1972 LAVERDA 750 SFC
THIS BIKE'S STORY
—By Tim Parker
Those of us who continue to research Moto Laverda’s history still argue over just how many 1972-series – sometimes referred to as the “10700 and 11000-series” – were built. This is the third of the five series of handmade 750 SFCs built between 1971 and 1976. The number manufactured is between 55 and 89 and with no factory records available, let’s say the number is “very few.”
Just how many are left is another debate…obviously a smaller number still.
This lovely example came recently from Italy, from long time Laverda specialist Moto Officina di Angelo Cleva of Spilimbergo, Pordenone (PN), about 90 miles through the Dolomite foothills from Berganze, Vicenza (VI) where the bike was originally manufactured.
It still carries Italian registration plate TO 397513 – TO for Turin – possibly where it spent its life until now. The first ownership record is 1986 when a Michele Lucente of Turin registered the bike, followed by a Gianluigi Meireno of Peveragno in Piedmont (west of Turin) in 1997, who also listed it with the Registro Laverda 750 SFC Italia. In 2016 it was in the hands of a Flavio Viola and then a year later a Fausto Marino.
1972 LAVERDA SFC DETAILS
- A well-cared for, restored as needed, numbers matching example that is close to original, and is in excellent running condition
- Ownership history back to 1986
- It carries the factory-option magnesio Ceriani 4-leading shoe front drum brake, with Laverda’s own rear drum
- 748cc, SOHC, parallel twin with a quoted 75 horsepower at 7,500rpm. 5-speed, right-side shift
- One of less than 90 third-series 750 SFCs manufactured, arguably the best series of this handmade, street-legal production racer
- Registered with the Automotoclub Storico Italiano (ASI) and carries plate # 13240
- The bike is located on the US East Coast; all taxes and duty paid and can be viewed by arrangement
The fairing for this series looked similar in shape but no longer had the upper reinforcing tubes. The headlight was now recessed to sit flush.
These early 750 SFCs were equipped only with a Smiths rev counter, no speedometer or odometer, and thus the mileage on this bike is not recorded.
However, given its current excellent condition and the lack of work needed to prepare it for sale, it’s most likely the mileage is under 10,000. It starts easily as it should – remember Laverda’s good sense in equipping their 750 twins with a top quality electric starter - and both idles and revs smoothly to red line. Music to my ear! Such was Laverda’s production quality, the SFC is straightforward to maintain, seldom if ever goes out of adjustment and is, to put it simply, an honest, no secrets, race bike for the street built in the original café racer spirit. If there is one word to define this 750 SFC, it’s “passion”. If two words, the other is “soul.”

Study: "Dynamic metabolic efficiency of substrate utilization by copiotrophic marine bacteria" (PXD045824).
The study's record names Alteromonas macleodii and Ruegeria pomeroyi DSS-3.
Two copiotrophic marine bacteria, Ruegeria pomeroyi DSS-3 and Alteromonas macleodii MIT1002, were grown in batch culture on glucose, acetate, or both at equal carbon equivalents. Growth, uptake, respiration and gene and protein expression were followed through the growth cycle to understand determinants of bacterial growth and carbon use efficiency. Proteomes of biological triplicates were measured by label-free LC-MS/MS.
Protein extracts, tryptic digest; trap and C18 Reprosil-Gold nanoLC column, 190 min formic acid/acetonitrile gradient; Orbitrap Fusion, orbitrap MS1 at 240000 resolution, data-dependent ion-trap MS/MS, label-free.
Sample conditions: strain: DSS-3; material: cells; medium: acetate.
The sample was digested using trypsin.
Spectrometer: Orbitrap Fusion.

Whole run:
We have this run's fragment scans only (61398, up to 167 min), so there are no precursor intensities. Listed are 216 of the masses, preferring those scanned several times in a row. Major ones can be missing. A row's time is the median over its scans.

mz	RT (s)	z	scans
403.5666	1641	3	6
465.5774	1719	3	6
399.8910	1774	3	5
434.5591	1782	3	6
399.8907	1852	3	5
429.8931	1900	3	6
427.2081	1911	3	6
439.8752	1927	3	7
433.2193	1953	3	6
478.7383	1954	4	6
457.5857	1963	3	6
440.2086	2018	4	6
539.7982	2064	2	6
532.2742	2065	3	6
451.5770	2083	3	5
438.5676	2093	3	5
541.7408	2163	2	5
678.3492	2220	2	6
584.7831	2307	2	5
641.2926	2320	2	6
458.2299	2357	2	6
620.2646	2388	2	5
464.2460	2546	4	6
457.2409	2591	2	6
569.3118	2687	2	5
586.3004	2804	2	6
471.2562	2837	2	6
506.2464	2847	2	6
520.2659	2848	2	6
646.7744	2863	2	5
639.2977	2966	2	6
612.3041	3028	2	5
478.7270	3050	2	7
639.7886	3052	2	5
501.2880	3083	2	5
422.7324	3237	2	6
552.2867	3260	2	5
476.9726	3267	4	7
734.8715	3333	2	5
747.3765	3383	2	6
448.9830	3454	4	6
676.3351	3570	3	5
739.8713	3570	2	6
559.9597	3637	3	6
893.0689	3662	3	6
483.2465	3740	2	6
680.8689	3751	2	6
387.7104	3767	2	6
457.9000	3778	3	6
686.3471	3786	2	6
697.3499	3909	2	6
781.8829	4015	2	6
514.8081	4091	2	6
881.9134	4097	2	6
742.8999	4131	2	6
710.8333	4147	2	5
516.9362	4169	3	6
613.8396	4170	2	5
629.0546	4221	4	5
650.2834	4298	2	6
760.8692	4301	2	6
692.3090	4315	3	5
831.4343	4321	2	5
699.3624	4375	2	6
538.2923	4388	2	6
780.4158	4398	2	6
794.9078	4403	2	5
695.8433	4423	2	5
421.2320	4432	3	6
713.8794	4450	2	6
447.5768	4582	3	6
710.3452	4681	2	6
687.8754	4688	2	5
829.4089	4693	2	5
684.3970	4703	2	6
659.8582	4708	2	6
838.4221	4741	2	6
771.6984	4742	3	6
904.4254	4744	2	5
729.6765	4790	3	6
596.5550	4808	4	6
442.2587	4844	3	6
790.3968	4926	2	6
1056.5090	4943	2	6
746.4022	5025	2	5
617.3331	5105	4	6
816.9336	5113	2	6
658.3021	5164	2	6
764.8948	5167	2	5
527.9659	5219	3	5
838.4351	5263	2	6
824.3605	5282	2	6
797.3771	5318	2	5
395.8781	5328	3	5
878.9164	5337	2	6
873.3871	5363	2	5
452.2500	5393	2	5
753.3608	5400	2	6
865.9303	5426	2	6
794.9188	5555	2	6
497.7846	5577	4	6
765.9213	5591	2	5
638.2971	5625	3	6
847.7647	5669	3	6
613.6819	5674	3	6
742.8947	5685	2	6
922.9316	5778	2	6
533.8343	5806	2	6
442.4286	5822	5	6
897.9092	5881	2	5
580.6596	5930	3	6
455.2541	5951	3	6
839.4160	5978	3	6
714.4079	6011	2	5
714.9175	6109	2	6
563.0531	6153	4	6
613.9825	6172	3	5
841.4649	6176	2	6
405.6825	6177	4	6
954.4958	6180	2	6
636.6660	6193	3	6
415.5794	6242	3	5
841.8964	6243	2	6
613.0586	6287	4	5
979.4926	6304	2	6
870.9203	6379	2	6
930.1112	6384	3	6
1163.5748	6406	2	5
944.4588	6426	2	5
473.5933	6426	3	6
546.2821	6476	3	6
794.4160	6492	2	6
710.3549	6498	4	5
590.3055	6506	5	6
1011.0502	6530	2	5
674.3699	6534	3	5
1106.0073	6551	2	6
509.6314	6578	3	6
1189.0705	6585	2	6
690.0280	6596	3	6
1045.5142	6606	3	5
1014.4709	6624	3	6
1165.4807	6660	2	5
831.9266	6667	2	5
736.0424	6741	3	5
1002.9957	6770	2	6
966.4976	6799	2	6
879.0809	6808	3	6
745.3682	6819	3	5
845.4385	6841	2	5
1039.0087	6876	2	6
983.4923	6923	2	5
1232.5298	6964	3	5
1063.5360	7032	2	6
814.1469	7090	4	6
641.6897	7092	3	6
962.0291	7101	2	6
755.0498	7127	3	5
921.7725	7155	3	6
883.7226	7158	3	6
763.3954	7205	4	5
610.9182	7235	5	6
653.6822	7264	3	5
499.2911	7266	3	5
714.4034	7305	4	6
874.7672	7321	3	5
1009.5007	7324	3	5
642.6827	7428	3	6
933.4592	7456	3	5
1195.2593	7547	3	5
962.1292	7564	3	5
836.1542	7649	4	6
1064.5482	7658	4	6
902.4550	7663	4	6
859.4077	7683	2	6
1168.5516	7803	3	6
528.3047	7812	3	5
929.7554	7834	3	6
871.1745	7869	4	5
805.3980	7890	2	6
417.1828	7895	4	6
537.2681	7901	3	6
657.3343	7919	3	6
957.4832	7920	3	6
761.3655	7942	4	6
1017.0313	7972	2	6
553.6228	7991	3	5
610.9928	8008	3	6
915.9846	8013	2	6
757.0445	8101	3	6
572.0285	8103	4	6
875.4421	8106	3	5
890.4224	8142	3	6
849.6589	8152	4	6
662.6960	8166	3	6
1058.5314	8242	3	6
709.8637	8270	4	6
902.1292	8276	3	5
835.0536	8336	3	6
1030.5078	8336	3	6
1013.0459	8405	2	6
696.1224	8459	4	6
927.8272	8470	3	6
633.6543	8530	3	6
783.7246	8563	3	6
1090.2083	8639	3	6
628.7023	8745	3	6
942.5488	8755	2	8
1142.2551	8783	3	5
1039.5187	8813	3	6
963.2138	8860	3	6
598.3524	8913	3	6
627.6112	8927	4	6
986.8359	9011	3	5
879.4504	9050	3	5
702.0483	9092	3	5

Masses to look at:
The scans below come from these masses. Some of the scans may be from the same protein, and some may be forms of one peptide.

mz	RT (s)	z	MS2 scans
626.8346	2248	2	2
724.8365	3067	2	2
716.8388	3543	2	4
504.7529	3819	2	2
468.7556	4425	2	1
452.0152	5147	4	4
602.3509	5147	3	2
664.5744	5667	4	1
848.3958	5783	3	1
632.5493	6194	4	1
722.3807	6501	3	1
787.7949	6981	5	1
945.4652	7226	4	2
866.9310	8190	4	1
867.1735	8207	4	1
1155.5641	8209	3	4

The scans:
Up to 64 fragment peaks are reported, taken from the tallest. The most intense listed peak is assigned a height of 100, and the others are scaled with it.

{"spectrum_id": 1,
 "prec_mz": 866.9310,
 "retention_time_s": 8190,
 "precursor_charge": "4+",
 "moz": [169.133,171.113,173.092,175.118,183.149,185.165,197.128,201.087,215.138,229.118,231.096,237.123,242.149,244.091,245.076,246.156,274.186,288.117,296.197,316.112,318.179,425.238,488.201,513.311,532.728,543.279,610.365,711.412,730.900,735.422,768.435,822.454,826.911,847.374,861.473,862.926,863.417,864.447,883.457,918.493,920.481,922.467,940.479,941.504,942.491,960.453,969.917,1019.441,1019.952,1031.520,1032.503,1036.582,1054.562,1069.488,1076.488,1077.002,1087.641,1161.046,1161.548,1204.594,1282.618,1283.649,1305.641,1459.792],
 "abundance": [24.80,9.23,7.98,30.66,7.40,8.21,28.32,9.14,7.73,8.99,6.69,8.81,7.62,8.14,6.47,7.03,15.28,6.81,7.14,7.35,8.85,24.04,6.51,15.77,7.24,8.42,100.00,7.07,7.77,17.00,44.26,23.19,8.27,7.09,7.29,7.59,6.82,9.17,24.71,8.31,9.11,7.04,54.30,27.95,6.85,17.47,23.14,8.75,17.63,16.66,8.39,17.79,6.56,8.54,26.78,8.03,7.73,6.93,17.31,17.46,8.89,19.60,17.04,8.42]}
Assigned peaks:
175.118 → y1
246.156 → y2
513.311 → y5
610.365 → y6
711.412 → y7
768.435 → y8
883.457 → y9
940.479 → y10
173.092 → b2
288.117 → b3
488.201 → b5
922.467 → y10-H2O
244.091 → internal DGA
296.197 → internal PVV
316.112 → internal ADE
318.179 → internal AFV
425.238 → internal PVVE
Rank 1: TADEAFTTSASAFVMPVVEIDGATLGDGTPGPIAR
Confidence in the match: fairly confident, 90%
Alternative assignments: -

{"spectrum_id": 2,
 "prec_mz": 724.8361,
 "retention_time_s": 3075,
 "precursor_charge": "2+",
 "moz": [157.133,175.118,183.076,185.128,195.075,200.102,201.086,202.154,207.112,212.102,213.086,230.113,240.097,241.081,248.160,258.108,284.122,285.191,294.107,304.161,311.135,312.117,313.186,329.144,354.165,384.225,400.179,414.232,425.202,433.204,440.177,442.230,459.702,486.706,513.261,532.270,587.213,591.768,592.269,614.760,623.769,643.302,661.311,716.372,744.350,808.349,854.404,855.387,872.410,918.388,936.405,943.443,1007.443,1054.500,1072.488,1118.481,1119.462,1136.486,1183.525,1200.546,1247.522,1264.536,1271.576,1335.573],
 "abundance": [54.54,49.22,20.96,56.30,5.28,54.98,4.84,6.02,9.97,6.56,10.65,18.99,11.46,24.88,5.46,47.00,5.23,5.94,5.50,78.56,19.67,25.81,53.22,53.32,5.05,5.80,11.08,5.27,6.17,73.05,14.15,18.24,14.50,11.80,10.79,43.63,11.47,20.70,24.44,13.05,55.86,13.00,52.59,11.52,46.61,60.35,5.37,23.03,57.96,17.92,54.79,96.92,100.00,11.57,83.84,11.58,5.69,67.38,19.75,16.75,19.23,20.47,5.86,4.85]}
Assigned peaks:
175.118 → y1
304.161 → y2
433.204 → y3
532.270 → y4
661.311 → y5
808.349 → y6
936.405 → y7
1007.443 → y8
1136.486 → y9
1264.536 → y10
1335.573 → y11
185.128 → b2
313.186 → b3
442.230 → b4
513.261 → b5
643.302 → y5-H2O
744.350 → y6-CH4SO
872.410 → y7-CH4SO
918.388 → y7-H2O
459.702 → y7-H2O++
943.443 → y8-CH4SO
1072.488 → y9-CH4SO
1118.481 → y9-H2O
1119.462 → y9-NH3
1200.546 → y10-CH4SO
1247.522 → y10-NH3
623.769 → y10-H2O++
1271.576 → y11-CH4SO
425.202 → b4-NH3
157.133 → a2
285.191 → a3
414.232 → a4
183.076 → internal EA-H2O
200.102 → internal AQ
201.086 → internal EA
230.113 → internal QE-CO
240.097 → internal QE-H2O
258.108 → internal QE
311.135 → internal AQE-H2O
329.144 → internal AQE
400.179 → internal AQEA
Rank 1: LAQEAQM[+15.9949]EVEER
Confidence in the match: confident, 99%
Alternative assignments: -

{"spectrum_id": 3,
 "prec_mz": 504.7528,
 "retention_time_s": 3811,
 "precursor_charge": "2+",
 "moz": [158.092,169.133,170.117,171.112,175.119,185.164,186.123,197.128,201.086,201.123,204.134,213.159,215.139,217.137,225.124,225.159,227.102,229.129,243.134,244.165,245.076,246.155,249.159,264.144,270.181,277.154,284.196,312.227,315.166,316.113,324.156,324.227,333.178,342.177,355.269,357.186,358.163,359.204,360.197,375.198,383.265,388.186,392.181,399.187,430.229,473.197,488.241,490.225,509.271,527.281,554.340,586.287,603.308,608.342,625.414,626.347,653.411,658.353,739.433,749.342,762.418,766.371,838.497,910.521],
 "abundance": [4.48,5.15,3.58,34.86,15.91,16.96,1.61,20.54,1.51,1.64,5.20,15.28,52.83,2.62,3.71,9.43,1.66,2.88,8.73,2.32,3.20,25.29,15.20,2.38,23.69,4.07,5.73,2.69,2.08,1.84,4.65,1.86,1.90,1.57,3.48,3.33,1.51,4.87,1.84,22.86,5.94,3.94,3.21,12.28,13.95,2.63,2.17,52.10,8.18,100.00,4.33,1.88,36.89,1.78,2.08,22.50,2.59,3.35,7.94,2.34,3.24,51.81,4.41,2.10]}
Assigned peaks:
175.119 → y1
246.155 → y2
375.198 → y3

Suffice to say, it’s a very rare model made all the more significant by its factory-option magnesium Ceriani front brake…Moto Laverda was not, in 1972, finished with the development of their own drum brake and so the handsome Ceriani drum was the best choice. Also, the 1972 SFC came with a pair of Amal 36mm Mark 1 Concentric carburetors, the Dell’Ortos, retrofitted to this bike, were not specified until the 1974 model year. And they clearly improve tractability.
In the spirit of full disclosure this excellent example is very, very close to being “concours correct”. To bring it back to “factory original” is an easy “replacement parts” move for any motivated buyer. Advice can be readily sourced – there is no factory parts list – you only have to ask..
PHOTS BY: JAMES TYLER REED
IF YOU'RE LOOKING FOR A SPECIFIC
DUCATI, LAVERDA, MOTO GUZZI, MV AGUSTA FOR SALE
Every single bike I buy and sell, I personally go through—not someone else. I am the owner operator of my small business, and I take what I do very seriously. I work on the bikes, I ride the bikes.
If you are serious about buying a true collector piece from someone who not only has a passion for these bikes, but works on them, rides them, and collects them then call me. Jokingly people say to me, “these bikes don’t seem so rare as there are so many in your shop” well... I consider myself a custodian for these machines, they should go to people who will love, and appreciate them.